raucous

[raw-kuhs]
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Origin of raucous

1760–70; < Latin raucus hoarse, harsh, rough; see -ous
Related formsrau·cous·ly, adverbrau·cous·ness, rau·ci·ty [raw-si-tee] /ˈrɔ sɪ ti/, noun

Synonyms for raucous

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1. rough, jarring, raspy.

Antonyms for raucous

Dictionary.com Unabridged Based on the Random House Unabridged Dictionary, © Random House, Inc. 2018


Examples from the Web for raucous

Contemporary Examples of raucous

Historical Examples of raucous

  • "Cottonton" was a mass of frantic arms, raucous voices, white faces.

    Garrison's Finish

    W. B. M. Ferguson

  • For a while, Oliver Symmes heard the raucous music of the crowd.

    Life Sentence

    James McConnell

  • His voice was so deep and raucous that it seemed to jar the soles of her feet.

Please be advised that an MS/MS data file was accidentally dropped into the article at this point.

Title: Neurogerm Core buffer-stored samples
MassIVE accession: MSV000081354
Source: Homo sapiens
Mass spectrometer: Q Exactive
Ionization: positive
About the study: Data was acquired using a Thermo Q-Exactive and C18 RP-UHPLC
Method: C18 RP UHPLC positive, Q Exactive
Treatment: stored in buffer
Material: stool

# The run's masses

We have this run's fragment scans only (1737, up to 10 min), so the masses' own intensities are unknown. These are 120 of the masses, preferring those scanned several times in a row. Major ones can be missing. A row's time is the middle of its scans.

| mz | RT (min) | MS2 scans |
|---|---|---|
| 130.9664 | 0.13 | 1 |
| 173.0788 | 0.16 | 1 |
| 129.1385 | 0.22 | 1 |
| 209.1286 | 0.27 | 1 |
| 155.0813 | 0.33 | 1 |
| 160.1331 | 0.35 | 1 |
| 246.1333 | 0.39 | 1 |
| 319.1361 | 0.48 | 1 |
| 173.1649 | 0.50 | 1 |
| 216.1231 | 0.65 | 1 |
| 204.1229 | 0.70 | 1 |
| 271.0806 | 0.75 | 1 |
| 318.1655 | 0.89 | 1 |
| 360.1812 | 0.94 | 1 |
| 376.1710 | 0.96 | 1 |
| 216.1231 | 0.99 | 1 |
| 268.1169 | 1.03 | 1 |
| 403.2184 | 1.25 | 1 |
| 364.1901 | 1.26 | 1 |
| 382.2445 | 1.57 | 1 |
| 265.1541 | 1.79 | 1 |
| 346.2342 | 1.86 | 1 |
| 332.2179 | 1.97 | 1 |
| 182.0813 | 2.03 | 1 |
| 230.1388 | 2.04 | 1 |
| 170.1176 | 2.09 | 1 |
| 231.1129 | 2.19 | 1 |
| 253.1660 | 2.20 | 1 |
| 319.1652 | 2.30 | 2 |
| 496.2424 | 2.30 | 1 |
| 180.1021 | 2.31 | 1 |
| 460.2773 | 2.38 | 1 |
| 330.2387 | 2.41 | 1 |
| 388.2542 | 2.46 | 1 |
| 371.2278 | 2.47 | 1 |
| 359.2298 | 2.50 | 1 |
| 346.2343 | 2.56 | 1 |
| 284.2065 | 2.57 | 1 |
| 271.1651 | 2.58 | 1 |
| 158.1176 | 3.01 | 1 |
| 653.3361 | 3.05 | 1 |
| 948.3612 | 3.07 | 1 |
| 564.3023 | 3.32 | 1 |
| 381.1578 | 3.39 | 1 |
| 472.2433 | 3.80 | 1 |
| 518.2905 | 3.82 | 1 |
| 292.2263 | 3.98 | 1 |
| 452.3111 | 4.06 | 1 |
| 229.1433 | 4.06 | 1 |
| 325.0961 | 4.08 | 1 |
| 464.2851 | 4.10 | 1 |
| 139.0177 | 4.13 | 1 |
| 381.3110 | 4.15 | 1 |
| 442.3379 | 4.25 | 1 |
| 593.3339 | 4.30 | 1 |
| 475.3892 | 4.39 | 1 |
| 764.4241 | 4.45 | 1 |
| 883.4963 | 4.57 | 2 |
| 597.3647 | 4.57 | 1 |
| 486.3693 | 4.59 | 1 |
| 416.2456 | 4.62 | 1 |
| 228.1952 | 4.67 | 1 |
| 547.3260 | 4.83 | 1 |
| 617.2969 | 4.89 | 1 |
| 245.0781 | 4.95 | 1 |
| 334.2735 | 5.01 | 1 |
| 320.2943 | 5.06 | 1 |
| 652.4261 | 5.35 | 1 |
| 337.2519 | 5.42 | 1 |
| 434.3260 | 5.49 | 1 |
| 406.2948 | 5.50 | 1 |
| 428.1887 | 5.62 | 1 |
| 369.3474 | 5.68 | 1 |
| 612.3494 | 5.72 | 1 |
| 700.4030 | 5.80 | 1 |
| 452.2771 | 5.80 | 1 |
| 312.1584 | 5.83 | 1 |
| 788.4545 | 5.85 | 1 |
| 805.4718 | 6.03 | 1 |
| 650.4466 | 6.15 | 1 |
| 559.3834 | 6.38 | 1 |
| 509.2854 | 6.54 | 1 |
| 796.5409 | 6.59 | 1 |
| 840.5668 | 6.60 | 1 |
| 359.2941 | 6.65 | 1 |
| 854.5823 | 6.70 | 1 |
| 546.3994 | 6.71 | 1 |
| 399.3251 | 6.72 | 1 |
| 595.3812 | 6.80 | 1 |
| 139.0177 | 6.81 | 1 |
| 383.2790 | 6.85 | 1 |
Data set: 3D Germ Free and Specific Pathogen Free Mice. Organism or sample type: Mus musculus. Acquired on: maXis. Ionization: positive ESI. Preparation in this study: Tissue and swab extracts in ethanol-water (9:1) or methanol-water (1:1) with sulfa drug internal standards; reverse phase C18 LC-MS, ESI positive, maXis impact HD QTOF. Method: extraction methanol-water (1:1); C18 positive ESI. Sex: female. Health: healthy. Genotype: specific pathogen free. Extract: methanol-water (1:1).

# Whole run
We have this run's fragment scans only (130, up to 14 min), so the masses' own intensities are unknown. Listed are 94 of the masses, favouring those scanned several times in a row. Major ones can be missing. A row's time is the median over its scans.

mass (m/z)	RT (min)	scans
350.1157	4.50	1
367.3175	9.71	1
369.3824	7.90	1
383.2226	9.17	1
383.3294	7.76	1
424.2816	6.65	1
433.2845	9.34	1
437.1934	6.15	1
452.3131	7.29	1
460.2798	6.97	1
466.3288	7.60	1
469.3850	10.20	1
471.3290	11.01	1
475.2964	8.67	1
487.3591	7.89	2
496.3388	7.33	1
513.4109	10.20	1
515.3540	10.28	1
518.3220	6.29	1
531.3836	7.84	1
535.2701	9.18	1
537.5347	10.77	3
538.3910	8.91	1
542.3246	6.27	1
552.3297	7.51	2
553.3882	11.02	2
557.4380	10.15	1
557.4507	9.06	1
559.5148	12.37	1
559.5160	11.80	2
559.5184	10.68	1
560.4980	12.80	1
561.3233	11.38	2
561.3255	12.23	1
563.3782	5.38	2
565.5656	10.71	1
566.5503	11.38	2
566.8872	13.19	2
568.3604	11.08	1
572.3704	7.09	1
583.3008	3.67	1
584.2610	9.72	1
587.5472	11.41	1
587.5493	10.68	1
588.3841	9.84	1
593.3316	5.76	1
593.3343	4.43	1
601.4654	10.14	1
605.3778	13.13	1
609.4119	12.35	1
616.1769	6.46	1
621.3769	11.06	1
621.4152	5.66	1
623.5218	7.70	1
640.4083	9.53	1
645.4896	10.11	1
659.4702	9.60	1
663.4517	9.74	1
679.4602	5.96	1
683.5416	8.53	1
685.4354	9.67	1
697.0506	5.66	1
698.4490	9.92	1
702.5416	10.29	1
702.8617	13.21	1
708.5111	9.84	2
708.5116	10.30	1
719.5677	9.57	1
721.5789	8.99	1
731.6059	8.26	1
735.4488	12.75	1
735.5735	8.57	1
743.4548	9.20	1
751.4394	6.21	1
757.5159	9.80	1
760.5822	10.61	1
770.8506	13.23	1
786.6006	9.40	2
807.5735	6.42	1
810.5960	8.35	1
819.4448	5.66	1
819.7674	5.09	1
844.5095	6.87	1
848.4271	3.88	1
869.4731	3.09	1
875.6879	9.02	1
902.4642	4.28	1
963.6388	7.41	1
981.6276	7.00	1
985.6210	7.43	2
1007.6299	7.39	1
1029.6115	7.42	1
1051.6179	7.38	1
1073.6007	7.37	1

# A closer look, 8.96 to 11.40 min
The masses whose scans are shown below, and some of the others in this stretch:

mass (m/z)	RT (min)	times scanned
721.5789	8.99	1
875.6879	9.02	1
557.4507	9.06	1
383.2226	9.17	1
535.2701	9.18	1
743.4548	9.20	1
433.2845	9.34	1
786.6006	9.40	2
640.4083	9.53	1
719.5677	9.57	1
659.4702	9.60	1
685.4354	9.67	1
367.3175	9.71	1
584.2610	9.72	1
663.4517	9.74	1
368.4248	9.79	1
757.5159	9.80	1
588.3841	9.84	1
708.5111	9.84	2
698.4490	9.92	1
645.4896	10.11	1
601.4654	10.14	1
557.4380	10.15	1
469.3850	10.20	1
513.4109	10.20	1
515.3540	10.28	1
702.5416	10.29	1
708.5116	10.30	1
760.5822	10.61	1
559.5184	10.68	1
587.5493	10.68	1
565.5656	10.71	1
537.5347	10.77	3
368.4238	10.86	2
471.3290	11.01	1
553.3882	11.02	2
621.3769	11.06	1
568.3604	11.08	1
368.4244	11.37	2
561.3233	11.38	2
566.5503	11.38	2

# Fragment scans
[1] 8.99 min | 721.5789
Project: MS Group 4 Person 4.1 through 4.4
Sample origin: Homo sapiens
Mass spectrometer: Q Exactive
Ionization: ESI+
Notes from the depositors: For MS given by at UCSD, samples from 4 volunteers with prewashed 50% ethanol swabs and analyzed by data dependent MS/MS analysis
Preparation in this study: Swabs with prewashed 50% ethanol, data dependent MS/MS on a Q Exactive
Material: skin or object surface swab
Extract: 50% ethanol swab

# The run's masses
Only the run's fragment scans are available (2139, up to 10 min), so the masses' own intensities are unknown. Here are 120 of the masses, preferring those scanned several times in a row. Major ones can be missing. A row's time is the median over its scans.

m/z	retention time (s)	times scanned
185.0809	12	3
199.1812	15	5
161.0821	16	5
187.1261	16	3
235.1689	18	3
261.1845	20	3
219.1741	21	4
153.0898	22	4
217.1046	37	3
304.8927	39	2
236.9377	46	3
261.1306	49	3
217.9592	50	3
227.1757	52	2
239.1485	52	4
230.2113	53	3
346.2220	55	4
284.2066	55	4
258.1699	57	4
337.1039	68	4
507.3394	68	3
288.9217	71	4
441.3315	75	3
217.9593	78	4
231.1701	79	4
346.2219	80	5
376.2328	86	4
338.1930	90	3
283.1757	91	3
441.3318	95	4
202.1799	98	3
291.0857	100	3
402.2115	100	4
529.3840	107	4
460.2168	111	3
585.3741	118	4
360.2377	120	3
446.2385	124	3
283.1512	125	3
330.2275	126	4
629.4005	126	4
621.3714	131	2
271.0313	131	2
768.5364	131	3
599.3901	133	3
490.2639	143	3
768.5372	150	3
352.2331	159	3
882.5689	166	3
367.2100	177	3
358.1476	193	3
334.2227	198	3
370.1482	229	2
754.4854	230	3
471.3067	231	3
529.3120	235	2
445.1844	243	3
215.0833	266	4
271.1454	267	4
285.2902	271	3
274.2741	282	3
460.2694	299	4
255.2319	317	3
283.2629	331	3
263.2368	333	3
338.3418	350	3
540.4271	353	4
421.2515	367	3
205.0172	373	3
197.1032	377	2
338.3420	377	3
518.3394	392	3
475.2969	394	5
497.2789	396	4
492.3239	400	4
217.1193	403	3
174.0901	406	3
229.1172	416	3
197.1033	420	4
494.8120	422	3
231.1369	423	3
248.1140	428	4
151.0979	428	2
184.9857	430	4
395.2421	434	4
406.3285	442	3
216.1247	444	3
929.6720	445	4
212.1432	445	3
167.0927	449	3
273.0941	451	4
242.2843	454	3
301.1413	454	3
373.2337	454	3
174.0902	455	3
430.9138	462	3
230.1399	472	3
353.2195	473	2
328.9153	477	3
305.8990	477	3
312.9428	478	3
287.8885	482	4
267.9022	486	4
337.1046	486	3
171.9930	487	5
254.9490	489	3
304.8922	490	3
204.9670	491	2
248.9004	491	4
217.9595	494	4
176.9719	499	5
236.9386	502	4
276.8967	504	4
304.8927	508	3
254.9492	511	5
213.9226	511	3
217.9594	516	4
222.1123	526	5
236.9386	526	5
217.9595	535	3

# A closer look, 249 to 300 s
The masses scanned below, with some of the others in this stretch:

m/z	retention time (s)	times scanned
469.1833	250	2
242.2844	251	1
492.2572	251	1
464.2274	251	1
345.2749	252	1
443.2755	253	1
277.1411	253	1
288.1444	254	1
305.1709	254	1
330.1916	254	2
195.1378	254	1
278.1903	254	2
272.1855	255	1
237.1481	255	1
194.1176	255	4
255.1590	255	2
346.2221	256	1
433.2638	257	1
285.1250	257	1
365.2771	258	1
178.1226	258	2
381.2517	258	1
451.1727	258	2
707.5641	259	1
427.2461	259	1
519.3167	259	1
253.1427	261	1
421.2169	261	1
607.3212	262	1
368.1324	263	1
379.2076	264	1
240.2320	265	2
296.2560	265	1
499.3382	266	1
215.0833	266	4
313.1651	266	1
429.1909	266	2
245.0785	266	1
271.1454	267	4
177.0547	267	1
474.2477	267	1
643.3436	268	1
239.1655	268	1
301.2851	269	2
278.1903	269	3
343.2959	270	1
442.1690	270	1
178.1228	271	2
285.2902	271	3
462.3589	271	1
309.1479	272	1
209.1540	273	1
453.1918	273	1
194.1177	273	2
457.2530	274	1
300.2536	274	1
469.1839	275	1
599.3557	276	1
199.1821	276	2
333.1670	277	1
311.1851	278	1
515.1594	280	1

The Nebuly Coat

    John Meade Falkner

  • They roared the raucous song of freedom, and faster and faster they charged.

    The Trail of '98

    Robert W. Service

  • Cochran's voice rose above the clamor of the room in a raucous whoop.

    Terry

    Charles Goff Thomson


British Dictionary definitions for raucous

raucous

adjective
  1. (of voices, cries, etc) harshly or hoarsely loud
Derived Formsraucously, adverbraucousness or rare raucity (ˈrɔːsɪtɪ), noun

Word Origin for raucous

C18: from Latin raucus hoarse
Collins English Dictionary - Complete & Unabridged 2012 Digital Edition © William Collins Sons & Co. Ltd. 1979, 1986 © HarperCollins Publishers 1998, 2000, 2003, 2005, 2006, 2007, 2009, 2012

Word Origin and History for raucous
adj.

1769, from Latin raucus "hoarse" (also source of French rauque, Spanish ronco, Italian rauco), related to ravus "hoarse," from PIE echoic base *reu- "make hoarse cries" (cf. Sanskrit rayati "barks," ravati "roars;" Greek oryesthai "to howl, roar;" Latin racco "a roar;" Old Church Slavonic rjevo "I roar;" Lithuanian rekti "roar;" Old English rarian "to wail, bellow"). Middle English had rauc in the same sense, from the same source.

Online Etymology Dictionary, © 2010 Douglas Harper